Anne-Kristin Kuhnt, Universität Duisburg-Essen
Petra Buhr, Universitat Bremen
Uncertainty is a central part of the fertility process. Individuals can be unsure about having children at all, about the number of desired or expected children, and about the timing of first or subsequent births, respectively. While there has been done a lot of research on the determinants of intentions and desires to have children, only few studies have explicitly dealt with uncertainty of fertility plans. The aim of our paper is to extend the knowledge about the effects of life events and biographical insecurity on uncertainty in fertility intentions. Our expectations are theoretically based on Life Course Theory and the Theory of Planned Behaviour. First, we assume that separation from a partner increases uncertainty since behaviour control is decreased. Second, we expect an increase in uncertainty when individuals become unemployed, because this reduces financial security and thus behaviour control. Third, we hypothesize that the birth of the first child increases uncertainty regarding further births because parenting is a new experience and competes with other domains (work, hobbies) of the life course. According to all hypotheses we assume different effects for women and men. We use data from waves 1-6 of the German Family Panel (pairfam) and apply fixed effects models. Our findings confirm that uncertainty in fertility intentions is of relevant prevalence in our sample and is not stable over the life course. In accordance with our hypotheses uncertainty is connected with changes in partnership, employment status, and parity of children. Furthermore, gender specific differences emerge.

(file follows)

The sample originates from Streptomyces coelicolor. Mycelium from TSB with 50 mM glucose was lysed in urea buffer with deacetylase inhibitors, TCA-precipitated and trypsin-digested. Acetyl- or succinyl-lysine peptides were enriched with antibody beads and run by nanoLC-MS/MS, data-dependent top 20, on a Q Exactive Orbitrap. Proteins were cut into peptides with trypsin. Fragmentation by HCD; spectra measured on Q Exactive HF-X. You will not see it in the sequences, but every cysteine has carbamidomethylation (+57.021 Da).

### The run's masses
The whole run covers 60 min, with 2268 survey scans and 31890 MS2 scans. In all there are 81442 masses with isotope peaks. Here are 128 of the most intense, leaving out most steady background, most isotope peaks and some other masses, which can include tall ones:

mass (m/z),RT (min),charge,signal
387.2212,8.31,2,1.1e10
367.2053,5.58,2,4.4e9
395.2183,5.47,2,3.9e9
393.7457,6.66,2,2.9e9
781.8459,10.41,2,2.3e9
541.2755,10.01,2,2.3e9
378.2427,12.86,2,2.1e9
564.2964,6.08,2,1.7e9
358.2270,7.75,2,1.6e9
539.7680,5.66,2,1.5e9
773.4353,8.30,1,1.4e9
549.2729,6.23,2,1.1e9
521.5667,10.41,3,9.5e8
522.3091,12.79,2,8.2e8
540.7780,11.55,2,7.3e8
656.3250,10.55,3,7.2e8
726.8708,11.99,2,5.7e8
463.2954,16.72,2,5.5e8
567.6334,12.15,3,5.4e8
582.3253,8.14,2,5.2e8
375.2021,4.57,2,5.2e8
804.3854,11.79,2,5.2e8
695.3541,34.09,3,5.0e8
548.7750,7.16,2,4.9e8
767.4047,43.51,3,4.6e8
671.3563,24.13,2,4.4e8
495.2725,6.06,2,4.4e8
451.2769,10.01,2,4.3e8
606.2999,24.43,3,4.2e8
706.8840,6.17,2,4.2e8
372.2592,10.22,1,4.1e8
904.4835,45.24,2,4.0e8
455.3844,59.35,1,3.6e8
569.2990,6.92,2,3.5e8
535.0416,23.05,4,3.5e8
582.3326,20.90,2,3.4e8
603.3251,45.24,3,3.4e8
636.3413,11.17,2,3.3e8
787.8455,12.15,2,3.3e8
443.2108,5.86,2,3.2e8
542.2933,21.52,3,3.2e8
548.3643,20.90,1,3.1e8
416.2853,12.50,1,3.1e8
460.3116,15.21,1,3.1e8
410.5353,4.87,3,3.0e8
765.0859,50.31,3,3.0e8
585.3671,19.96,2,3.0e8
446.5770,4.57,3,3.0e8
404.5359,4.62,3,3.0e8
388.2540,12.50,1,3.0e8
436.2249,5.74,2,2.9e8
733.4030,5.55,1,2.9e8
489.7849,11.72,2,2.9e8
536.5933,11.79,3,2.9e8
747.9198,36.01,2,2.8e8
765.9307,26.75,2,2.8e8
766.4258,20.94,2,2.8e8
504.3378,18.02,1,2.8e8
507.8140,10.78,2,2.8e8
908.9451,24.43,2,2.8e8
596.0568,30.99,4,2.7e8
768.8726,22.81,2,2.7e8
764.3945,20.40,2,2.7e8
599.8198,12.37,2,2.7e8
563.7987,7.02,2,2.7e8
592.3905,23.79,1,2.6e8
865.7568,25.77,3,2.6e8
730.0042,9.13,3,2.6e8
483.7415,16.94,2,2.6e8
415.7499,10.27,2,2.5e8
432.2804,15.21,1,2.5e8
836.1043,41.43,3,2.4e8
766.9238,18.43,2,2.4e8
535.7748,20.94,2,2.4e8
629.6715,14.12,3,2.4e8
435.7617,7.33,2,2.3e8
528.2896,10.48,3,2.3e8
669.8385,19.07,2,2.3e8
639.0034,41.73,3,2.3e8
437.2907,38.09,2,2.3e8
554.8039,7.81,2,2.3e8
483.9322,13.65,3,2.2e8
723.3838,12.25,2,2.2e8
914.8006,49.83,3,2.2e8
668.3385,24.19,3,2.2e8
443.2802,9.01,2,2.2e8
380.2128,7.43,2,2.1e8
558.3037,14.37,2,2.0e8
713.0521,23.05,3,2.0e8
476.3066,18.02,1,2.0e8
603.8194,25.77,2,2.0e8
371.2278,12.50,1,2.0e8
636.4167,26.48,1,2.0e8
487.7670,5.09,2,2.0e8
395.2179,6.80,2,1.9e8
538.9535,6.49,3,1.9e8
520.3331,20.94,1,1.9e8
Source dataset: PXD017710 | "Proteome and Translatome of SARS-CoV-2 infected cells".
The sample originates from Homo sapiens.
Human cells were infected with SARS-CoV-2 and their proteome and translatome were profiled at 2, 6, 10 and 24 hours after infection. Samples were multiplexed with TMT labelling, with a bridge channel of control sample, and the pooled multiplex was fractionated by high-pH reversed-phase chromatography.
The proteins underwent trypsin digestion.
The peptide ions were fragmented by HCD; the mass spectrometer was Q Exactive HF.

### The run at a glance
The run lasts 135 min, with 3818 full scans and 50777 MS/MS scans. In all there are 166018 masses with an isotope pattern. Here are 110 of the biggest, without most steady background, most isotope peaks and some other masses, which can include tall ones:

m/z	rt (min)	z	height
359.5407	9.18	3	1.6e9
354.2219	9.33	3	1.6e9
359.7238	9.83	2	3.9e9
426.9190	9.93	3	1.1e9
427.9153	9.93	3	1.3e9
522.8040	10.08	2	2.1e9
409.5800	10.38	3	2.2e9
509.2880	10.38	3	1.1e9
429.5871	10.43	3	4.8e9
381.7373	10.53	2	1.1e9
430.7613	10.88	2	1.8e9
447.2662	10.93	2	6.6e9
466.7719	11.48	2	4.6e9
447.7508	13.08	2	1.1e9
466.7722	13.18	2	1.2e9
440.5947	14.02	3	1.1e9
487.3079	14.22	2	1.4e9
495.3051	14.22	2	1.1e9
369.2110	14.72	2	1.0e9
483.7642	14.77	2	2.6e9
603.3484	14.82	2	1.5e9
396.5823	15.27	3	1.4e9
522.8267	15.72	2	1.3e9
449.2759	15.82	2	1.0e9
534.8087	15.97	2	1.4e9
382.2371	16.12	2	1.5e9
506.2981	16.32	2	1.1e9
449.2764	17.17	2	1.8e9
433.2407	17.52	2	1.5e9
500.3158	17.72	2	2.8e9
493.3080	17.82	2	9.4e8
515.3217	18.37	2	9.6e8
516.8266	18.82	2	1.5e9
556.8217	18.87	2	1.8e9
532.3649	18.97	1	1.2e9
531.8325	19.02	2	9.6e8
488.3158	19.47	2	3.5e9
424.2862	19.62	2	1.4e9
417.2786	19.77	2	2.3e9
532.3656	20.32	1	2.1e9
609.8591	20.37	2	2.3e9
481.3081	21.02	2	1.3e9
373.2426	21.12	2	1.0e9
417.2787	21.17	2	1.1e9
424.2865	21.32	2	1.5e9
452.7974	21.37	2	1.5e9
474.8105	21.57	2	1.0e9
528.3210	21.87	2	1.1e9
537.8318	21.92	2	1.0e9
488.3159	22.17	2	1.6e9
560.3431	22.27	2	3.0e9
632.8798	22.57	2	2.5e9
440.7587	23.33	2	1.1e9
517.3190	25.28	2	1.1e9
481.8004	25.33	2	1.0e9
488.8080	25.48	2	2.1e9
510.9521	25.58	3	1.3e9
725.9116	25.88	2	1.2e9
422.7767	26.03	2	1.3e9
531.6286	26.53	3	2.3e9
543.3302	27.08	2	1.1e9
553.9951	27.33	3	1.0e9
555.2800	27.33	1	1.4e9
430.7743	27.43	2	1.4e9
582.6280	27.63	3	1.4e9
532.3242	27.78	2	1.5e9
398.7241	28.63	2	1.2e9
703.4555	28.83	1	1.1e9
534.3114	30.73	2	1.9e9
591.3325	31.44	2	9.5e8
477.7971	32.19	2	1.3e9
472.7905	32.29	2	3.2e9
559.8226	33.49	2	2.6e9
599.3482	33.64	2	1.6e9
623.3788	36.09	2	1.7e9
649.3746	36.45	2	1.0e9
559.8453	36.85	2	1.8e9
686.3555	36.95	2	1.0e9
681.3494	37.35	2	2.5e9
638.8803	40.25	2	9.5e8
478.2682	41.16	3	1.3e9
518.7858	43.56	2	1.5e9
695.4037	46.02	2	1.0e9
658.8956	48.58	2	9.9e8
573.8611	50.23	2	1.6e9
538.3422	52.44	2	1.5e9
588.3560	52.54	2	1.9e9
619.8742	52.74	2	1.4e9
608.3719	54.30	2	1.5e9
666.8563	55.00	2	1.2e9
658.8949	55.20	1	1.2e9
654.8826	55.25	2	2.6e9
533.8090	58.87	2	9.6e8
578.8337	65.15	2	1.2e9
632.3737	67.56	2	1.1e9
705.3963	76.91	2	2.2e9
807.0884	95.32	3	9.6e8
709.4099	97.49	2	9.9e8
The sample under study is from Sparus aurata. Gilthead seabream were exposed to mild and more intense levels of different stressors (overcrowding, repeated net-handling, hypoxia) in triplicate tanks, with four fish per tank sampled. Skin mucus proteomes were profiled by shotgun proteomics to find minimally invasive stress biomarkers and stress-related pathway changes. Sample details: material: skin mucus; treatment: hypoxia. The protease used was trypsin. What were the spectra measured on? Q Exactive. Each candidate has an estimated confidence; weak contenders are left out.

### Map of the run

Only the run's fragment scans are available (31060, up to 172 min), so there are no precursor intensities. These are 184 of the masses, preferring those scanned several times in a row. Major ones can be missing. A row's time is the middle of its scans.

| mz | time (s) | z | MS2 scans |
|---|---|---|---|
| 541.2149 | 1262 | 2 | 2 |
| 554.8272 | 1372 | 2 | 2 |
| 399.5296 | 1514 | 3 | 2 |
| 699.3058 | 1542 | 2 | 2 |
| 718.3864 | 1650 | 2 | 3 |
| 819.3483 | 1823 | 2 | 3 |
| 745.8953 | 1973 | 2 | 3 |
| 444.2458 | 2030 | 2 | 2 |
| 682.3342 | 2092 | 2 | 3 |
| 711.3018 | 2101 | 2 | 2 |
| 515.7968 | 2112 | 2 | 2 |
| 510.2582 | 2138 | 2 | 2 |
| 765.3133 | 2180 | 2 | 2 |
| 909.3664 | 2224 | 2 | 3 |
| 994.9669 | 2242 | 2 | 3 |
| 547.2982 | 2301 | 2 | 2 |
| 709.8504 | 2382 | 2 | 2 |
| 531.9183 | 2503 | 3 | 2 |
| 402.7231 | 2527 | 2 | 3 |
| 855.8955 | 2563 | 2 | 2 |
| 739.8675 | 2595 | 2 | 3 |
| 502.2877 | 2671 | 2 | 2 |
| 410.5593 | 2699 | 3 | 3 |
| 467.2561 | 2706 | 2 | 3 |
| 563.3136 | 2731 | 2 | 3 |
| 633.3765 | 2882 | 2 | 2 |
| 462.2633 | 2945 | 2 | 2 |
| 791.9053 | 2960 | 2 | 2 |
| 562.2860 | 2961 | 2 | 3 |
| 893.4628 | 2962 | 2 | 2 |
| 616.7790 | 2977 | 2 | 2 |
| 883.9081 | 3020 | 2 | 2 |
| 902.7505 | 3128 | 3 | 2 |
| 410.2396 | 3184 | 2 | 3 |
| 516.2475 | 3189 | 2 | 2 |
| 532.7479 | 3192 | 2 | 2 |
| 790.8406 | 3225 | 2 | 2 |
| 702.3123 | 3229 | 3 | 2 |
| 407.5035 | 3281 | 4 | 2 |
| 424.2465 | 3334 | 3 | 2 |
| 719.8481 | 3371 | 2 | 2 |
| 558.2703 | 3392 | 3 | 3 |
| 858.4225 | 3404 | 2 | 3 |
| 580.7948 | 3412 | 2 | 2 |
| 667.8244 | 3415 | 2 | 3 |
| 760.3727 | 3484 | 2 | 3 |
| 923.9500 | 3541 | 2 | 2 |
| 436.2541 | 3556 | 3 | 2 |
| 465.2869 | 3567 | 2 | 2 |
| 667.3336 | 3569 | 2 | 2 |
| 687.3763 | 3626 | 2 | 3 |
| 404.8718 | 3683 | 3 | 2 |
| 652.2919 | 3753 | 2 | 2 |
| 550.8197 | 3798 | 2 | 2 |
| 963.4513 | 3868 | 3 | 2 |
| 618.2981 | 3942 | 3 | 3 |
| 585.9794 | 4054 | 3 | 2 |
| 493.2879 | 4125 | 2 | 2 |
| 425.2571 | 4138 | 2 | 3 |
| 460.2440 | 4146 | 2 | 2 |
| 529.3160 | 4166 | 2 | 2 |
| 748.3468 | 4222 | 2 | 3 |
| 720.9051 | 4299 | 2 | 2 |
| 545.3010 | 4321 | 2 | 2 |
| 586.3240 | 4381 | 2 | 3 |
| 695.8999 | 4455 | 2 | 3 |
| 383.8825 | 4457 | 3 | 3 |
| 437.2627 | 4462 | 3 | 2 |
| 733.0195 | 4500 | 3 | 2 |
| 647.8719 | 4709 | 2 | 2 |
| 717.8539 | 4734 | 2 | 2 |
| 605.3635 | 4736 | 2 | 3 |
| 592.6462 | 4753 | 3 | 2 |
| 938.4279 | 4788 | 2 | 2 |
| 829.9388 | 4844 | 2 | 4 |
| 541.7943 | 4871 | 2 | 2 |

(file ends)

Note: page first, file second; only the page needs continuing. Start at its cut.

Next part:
Presented in Session 84. Fertility preferences 2